Price Floor

A price floor is a barrier preventing prices of goods or services from falling further which is being enforced by a governing body. Minimum wage is a good example of price floors, this is the lowest price workers should get paid otherwise the employer is in deep trouble if caught. If a worker is currently paid $8 an hour and the minimum wage set by the government is at $5 then the price floor is nothing but a guideline.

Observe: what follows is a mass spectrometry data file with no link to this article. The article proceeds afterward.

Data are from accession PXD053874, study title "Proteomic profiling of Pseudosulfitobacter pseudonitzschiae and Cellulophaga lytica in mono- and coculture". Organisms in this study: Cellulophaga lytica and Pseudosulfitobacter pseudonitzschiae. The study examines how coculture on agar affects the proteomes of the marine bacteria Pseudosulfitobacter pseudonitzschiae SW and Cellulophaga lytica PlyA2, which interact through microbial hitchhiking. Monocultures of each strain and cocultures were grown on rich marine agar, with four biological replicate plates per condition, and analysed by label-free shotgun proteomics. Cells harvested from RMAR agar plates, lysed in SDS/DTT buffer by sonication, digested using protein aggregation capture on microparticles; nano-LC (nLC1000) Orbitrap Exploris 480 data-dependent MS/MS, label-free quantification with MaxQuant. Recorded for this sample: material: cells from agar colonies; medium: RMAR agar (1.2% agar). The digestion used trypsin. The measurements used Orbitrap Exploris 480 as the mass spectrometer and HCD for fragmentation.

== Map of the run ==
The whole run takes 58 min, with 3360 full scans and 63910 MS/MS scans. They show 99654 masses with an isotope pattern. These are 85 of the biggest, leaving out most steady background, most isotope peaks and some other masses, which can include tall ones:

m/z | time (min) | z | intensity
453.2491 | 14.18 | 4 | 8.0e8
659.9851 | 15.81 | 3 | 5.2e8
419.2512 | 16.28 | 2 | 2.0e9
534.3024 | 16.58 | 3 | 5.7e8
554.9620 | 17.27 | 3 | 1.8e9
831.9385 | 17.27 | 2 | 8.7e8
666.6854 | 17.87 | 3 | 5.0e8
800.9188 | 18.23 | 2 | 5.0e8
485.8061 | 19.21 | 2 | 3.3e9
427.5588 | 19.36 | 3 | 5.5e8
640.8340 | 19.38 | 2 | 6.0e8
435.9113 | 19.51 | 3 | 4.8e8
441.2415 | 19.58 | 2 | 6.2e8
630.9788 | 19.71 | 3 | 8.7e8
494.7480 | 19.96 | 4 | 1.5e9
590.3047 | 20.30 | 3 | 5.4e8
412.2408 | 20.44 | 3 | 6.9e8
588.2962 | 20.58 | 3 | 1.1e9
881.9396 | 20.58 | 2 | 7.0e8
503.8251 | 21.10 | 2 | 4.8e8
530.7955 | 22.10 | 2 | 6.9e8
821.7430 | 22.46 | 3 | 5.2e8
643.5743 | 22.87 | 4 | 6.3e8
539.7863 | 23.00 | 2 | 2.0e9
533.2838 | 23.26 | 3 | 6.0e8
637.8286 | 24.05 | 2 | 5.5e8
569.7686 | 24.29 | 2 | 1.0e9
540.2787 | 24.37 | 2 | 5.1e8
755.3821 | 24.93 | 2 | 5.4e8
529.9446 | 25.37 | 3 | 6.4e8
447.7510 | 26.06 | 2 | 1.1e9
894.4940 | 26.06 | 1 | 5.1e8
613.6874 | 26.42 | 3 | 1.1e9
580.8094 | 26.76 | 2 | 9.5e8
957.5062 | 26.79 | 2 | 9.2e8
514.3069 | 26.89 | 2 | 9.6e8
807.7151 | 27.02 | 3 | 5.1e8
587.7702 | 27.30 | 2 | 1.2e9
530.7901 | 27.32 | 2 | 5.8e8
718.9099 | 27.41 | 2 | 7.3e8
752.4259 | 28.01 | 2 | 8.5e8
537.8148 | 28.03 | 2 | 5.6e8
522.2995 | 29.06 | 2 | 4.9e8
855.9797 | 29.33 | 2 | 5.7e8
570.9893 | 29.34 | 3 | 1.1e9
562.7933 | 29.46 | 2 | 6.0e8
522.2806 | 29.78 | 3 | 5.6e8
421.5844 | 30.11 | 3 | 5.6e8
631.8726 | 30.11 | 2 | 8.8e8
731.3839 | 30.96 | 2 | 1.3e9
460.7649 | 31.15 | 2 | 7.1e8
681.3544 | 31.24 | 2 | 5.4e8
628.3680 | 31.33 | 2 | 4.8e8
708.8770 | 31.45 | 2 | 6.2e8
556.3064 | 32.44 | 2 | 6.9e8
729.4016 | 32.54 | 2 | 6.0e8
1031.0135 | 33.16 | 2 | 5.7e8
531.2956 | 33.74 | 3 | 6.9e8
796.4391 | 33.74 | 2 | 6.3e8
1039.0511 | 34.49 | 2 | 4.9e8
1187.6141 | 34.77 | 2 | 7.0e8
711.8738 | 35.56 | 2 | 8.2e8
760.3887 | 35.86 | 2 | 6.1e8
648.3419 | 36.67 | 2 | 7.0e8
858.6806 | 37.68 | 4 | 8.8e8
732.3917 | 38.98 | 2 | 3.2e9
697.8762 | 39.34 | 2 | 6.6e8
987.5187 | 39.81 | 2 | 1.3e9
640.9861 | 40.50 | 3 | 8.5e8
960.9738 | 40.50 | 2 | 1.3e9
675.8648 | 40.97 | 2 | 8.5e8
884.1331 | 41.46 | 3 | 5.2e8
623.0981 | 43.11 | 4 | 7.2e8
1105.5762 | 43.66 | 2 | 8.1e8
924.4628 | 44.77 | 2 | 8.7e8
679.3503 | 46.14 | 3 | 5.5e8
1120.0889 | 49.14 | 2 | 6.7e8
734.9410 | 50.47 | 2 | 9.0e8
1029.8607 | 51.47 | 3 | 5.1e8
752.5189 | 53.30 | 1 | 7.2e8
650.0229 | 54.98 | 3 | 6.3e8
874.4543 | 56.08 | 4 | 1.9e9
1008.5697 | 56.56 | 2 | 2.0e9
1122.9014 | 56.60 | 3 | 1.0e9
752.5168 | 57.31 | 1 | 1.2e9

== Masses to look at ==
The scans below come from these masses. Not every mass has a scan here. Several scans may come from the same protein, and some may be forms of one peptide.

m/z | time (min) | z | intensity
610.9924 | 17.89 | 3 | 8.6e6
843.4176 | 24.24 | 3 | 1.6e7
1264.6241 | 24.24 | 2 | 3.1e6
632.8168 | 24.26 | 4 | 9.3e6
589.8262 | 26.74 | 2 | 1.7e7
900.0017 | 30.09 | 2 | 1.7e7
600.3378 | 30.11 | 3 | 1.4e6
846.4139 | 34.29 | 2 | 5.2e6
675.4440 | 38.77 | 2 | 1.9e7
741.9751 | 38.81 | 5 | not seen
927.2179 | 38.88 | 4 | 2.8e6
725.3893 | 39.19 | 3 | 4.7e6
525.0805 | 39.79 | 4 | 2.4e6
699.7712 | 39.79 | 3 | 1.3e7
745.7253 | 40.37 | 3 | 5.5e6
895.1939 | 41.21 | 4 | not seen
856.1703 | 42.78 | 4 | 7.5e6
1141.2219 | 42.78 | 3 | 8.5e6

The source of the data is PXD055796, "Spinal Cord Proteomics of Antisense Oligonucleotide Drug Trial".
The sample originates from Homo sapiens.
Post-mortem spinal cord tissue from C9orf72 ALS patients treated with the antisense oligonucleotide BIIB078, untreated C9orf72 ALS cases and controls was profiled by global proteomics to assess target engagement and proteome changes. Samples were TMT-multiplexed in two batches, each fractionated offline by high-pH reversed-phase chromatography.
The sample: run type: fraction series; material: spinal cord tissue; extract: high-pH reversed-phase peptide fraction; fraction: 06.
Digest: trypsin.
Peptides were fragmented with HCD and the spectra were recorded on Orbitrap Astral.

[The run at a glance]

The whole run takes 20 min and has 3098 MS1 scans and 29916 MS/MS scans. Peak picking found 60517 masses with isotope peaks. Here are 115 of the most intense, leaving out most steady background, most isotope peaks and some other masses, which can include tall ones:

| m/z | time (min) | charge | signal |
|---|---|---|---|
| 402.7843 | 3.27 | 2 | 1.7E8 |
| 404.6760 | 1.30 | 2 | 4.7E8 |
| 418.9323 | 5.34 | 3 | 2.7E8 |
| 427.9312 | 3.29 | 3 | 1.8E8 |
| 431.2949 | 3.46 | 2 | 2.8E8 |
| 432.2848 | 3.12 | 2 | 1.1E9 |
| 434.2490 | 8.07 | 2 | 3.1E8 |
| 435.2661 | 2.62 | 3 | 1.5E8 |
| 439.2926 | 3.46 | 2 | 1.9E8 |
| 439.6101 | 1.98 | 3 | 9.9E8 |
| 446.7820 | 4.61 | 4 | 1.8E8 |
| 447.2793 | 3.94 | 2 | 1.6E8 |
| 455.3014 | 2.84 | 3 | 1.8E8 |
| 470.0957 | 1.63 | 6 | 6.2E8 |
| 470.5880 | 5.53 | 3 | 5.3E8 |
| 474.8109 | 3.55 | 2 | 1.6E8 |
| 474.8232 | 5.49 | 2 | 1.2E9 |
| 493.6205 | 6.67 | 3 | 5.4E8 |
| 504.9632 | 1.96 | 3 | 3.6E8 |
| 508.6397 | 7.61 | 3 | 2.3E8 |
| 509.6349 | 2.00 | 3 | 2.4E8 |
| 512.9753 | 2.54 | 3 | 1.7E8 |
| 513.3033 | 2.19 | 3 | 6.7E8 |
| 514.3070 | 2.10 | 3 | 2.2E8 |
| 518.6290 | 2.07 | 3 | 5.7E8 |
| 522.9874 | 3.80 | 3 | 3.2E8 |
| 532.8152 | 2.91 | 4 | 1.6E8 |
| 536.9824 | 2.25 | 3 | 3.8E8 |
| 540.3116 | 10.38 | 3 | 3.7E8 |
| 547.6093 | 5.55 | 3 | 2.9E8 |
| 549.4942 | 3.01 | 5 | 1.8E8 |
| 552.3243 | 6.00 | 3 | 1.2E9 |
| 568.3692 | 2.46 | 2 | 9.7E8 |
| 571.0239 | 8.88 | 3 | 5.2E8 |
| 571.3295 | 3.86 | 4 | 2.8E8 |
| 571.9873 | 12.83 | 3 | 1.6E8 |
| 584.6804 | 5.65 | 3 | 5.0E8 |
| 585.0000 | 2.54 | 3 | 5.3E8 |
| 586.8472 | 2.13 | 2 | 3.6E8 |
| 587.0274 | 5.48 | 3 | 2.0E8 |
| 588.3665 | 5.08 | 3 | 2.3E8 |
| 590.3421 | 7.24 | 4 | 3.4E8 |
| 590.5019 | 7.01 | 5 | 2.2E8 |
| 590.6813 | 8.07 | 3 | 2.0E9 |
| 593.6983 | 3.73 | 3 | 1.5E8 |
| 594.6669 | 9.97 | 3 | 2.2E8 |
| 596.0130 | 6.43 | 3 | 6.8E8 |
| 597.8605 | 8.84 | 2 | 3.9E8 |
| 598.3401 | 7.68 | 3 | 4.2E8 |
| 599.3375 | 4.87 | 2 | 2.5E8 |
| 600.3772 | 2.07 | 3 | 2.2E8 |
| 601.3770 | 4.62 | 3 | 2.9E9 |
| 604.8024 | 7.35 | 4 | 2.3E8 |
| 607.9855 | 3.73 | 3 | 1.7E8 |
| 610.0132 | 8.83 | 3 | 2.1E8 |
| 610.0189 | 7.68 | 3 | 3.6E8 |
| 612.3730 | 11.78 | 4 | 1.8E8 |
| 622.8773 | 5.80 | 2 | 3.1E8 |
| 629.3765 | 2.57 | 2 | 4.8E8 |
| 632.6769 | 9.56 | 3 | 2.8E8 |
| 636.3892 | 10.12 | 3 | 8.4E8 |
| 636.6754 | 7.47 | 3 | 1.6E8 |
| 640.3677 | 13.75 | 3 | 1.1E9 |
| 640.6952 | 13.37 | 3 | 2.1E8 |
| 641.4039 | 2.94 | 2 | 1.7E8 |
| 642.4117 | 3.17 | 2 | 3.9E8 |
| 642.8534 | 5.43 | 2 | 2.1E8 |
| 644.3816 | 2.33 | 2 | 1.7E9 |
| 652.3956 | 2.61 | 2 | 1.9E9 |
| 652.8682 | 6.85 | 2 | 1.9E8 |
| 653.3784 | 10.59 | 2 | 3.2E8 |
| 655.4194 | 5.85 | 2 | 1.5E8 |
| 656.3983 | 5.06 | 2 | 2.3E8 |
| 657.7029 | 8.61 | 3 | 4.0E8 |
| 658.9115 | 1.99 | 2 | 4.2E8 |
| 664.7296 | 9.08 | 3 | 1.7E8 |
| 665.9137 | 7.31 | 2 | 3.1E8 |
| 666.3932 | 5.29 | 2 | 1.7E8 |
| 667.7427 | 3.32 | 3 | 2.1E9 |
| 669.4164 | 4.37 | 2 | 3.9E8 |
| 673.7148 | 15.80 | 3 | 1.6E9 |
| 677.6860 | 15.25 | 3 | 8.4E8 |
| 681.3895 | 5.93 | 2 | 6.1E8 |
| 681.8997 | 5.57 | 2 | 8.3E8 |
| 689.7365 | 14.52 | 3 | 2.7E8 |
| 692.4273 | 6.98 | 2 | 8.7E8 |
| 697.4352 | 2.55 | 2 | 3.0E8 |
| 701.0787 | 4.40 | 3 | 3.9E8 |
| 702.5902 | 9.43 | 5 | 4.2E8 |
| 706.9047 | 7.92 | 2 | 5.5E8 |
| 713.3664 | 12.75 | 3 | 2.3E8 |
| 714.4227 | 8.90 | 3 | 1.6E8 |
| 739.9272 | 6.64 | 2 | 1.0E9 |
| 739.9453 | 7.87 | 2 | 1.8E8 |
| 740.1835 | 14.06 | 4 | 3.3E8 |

During times when consumers spend lightly, revenues of businesses are on a decline. If the government thinks that increasing pay would boost spending they might raise the price floor for wages. If the new rate set by the government is now higher than the current wage businesses pay their workers,  for example a company pays their employees $7 an hour and a price floor for the minimum wage was increased to $9. This new rate might put a heavy pressure on a company's revenue since they would have to increase the amount of their payroll, therefore forcing them to layoff some of their workers to compensate for that higher wage set by the government. This creates a surplus in the labor pool because there are now more people looking for jobs all because the minimum wage was raised. If the minimum wage is low enough then companies might increase productivity by hiring more people but this scenario reduces the quality of output.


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